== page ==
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The Poetry Journal seeks refreshing, everyday African stories that highlight the ordinary individual experiences, within the numerous (collective identity) African stories.

Defining the African Story
It is hard to deny the existence of  a certain value, shaping a stereotype for post-colonial African writings. The more political or ‘socially aware’ it sounds, the more it fits a general perception of  what is considered authentic African literature. Subtle or as a staple, real or imagined, this quality is  almost always present, lurking around the personality of the African writer, or between the words and pages of their writings.  Post-colonial ‘African literature’ has perhaps become a loose synonym for ‘activist or social justice literature’.

Too Much of a Good Thing is a Bad Thing
Examining the familiar political, economic and social issues that have dogged significant parts of the African continent  is very important. However, over-emphasizing these is an unproductive two-edged sword that creates ‘The broken African story’. In her 2009 TED talk, Chimamanda Adichie calls it the ‘Danger of a single story’; a defining story you create when you “show a people as one thing, as only one thing, over and over and that is what they become”.

Every Building has (at the Least) Three Sides
The broken African story is the consequence of a cumulative imbalance in portrayal between the sensational, and overprivileged economic and socio-political themes, and the largely-ignored individualising, and ordinary stories (that make Africans not different from the rest of the humans of the world). The broken African story is an incomplete, and misleading story. It makes you observe the windowless side of a building and declare that the whole building has no window.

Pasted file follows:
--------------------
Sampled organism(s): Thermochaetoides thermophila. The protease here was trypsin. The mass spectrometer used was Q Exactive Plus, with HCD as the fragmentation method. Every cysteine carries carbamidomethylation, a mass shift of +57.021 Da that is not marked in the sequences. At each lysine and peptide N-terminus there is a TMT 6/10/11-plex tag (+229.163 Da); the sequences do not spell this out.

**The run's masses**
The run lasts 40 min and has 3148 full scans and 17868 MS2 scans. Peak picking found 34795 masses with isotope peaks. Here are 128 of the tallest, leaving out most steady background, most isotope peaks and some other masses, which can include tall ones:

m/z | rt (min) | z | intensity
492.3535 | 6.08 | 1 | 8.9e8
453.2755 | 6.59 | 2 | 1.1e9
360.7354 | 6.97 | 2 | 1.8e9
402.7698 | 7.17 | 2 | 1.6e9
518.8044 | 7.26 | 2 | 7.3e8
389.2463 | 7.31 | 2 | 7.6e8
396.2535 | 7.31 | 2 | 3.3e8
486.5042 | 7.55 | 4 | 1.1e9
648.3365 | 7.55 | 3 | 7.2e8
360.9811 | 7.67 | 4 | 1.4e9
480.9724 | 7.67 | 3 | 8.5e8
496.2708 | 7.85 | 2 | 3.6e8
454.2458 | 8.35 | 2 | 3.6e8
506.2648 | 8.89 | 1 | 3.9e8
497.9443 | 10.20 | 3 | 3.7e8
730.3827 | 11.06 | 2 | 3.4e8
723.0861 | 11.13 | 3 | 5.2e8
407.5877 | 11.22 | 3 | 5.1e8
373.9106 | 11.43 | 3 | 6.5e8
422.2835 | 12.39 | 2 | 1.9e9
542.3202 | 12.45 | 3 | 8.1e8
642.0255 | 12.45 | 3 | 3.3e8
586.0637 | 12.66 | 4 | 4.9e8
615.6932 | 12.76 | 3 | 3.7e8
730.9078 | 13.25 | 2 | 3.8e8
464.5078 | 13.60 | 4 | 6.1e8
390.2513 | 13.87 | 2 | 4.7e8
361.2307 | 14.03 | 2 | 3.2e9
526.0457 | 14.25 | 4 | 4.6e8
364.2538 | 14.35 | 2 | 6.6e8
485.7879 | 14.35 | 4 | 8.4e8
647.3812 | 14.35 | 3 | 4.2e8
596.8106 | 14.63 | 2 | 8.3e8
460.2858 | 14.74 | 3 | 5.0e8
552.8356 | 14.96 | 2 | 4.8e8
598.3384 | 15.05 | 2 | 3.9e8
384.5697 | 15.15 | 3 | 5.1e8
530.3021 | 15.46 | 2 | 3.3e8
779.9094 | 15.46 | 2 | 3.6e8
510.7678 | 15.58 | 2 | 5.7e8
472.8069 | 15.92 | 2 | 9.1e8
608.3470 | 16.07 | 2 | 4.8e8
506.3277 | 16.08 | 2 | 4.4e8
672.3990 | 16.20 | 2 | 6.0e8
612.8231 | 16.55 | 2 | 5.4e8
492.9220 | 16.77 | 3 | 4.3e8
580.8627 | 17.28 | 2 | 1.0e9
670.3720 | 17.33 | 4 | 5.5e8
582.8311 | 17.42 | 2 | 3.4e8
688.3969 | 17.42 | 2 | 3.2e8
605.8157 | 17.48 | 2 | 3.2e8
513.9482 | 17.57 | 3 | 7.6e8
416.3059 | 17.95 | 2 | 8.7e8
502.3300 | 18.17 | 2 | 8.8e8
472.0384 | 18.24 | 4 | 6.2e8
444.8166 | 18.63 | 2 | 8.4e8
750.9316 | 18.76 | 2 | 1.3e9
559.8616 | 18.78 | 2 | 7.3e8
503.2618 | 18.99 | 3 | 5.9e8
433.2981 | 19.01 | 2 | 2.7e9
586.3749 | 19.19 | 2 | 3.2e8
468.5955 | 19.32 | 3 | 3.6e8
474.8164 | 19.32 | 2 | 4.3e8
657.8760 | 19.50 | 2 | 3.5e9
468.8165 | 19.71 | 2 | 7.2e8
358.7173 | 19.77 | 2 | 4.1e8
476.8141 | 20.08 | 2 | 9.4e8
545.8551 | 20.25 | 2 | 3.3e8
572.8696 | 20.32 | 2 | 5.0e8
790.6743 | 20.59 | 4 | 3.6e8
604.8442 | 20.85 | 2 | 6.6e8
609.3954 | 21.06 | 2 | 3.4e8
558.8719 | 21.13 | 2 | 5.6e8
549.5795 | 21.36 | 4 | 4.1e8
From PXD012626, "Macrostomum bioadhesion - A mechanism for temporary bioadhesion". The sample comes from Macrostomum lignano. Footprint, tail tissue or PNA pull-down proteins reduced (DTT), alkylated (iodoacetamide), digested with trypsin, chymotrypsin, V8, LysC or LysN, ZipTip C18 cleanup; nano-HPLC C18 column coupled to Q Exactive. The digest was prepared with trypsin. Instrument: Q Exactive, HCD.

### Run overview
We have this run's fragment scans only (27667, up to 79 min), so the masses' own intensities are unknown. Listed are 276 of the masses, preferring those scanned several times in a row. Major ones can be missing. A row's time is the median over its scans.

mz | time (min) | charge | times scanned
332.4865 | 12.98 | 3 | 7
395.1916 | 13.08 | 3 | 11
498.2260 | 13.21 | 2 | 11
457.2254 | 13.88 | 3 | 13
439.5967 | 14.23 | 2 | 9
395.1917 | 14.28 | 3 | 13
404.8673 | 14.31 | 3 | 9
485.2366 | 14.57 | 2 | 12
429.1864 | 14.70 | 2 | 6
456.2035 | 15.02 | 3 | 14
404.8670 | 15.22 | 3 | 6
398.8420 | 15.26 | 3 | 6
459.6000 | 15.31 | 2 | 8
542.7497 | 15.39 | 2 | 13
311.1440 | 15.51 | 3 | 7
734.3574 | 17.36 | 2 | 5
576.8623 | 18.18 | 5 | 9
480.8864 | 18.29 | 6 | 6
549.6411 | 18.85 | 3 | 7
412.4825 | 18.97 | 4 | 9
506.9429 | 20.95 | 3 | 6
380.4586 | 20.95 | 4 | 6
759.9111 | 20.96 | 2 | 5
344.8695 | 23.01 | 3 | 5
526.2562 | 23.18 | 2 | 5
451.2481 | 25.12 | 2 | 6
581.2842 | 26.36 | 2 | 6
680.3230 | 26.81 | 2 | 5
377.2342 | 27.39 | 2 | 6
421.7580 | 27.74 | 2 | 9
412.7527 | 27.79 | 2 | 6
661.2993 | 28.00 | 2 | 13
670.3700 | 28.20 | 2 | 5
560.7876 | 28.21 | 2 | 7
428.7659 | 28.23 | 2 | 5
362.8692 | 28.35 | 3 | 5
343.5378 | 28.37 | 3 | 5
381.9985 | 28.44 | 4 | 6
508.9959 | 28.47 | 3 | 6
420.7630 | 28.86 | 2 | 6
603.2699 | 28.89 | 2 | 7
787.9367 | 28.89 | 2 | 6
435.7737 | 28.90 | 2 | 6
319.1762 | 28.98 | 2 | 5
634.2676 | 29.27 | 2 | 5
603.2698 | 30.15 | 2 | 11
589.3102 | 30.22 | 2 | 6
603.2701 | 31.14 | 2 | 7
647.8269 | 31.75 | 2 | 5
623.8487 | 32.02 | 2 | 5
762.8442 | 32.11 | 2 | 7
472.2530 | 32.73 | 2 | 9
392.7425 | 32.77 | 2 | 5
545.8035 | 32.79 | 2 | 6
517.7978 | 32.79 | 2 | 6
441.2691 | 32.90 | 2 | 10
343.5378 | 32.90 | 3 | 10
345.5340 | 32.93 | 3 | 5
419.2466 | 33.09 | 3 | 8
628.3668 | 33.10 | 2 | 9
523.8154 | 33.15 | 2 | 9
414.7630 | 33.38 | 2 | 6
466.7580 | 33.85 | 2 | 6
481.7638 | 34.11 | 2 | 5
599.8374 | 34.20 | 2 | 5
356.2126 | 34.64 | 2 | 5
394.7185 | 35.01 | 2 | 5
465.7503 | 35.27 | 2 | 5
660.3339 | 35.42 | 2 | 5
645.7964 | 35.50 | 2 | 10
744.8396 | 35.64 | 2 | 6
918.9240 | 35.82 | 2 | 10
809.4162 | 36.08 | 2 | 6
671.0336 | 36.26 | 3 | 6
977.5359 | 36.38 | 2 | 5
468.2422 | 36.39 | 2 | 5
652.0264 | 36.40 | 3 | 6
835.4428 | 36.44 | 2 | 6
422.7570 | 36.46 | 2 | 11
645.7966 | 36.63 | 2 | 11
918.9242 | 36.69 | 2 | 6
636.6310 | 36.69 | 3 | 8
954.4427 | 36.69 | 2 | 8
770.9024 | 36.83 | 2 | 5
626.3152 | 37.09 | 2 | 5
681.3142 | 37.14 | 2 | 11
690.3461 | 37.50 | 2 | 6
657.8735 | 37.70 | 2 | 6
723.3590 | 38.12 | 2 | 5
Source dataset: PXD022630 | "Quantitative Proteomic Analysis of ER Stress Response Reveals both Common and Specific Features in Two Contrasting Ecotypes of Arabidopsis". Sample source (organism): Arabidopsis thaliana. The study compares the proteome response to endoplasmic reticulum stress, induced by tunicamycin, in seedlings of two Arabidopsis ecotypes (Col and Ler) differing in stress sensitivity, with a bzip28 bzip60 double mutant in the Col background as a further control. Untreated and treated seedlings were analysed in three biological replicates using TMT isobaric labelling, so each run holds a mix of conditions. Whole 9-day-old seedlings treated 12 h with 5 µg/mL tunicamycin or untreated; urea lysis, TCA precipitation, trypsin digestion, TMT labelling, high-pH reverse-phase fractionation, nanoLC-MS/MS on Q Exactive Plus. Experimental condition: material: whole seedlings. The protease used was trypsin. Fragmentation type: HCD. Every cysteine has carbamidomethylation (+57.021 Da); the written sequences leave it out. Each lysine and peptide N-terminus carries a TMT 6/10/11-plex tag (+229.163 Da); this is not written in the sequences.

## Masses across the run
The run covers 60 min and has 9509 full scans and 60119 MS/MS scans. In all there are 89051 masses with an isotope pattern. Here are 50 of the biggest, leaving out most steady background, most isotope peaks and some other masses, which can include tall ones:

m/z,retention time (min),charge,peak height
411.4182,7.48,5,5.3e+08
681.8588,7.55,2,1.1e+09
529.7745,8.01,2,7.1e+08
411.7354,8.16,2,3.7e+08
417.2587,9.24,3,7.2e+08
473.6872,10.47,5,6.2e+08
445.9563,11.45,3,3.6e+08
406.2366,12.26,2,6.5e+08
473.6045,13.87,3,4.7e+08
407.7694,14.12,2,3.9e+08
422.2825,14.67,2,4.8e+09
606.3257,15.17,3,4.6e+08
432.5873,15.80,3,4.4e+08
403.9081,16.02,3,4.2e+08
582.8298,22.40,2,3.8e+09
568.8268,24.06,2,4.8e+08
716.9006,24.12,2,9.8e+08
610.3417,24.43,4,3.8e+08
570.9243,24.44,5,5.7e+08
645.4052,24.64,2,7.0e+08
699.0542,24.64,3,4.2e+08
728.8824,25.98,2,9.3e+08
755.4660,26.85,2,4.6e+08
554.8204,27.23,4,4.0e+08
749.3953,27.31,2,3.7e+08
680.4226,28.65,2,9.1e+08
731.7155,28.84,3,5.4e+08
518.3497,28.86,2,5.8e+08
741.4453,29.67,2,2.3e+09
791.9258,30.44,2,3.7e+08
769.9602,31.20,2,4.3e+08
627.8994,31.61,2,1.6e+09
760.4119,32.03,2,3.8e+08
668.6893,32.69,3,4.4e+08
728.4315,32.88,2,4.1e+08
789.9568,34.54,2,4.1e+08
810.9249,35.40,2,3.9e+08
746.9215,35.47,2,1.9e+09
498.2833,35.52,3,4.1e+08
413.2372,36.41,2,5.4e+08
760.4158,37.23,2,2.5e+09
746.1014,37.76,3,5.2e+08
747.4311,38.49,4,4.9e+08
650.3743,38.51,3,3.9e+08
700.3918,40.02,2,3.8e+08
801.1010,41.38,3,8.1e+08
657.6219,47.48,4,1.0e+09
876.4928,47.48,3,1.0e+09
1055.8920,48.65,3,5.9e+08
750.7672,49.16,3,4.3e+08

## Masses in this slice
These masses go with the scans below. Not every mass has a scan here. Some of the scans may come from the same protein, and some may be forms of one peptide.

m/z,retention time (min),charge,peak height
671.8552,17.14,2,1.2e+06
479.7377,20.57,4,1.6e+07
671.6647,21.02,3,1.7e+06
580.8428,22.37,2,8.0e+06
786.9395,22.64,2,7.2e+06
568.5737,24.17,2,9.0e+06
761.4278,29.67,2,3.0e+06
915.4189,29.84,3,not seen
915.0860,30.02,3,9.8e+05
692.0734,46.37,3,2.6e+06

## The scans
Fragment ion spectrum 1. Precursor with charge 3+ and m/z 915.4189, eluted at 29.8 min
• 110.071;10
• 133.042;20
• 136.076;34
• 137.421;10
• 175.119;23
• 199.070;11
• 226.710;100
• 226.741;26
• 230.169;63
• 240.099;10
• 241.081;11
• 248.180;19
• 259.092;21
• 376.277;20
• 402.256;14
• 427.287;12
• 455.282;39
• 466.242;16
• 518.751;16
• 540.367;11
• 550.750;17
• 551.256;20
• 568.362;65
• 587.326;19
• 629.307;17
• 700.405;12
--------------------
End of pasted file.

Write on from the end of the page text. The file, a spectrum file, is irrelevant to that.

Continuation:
Wherever There is a Shadow, There is Light
There is an urgent need for a more rounded African narrative that balances the pursuit for political and social change, with a celebration of our social capital and heritage. It should overall tell of the bad, but also of the good and the ordinary. It should capture the tranquil and the chaos, the creepy shadows and the light – as shadows cannot exist without light. The complete African narrative (especially with her poetry) must include and celebrate those pedestrian personal stories that disentangle from the usual ‘collective struggle’ diatribes. As the smallest and most intimate unit of any people is the individual, it must seek to capture the interesting nuances of the experiences of Africans as individuals, first.

Retelling the African Story
The political stories are important in many useful ways, but as they are not the only stories, they should not overwhelm the narrative or define Africa and its people. It is noble to write about the young poor school girls kidnapped by Boko Haram terrorists, but isn’t it more praiseworthy to have recognised and told the everyday stories of their ordinary lives before the unfortunate events?

We need more literature that explores individualising stories of adventure, family and relationships, community, social capital and culture, romance, humour and personal vicissitudes. We need more stories that imaginatively present refreshing perspectives and whimsies from mundane and widely-relatable African experiences. We need more writings that make the words ‘African writer’  become more indicative of his origin, and less definitive of his politics.

The Poetry Journal was founded to seek, tell, and celebrate these beautiful alternative African stories, and their writers.

-Tolu Akinyemi (Poetolu)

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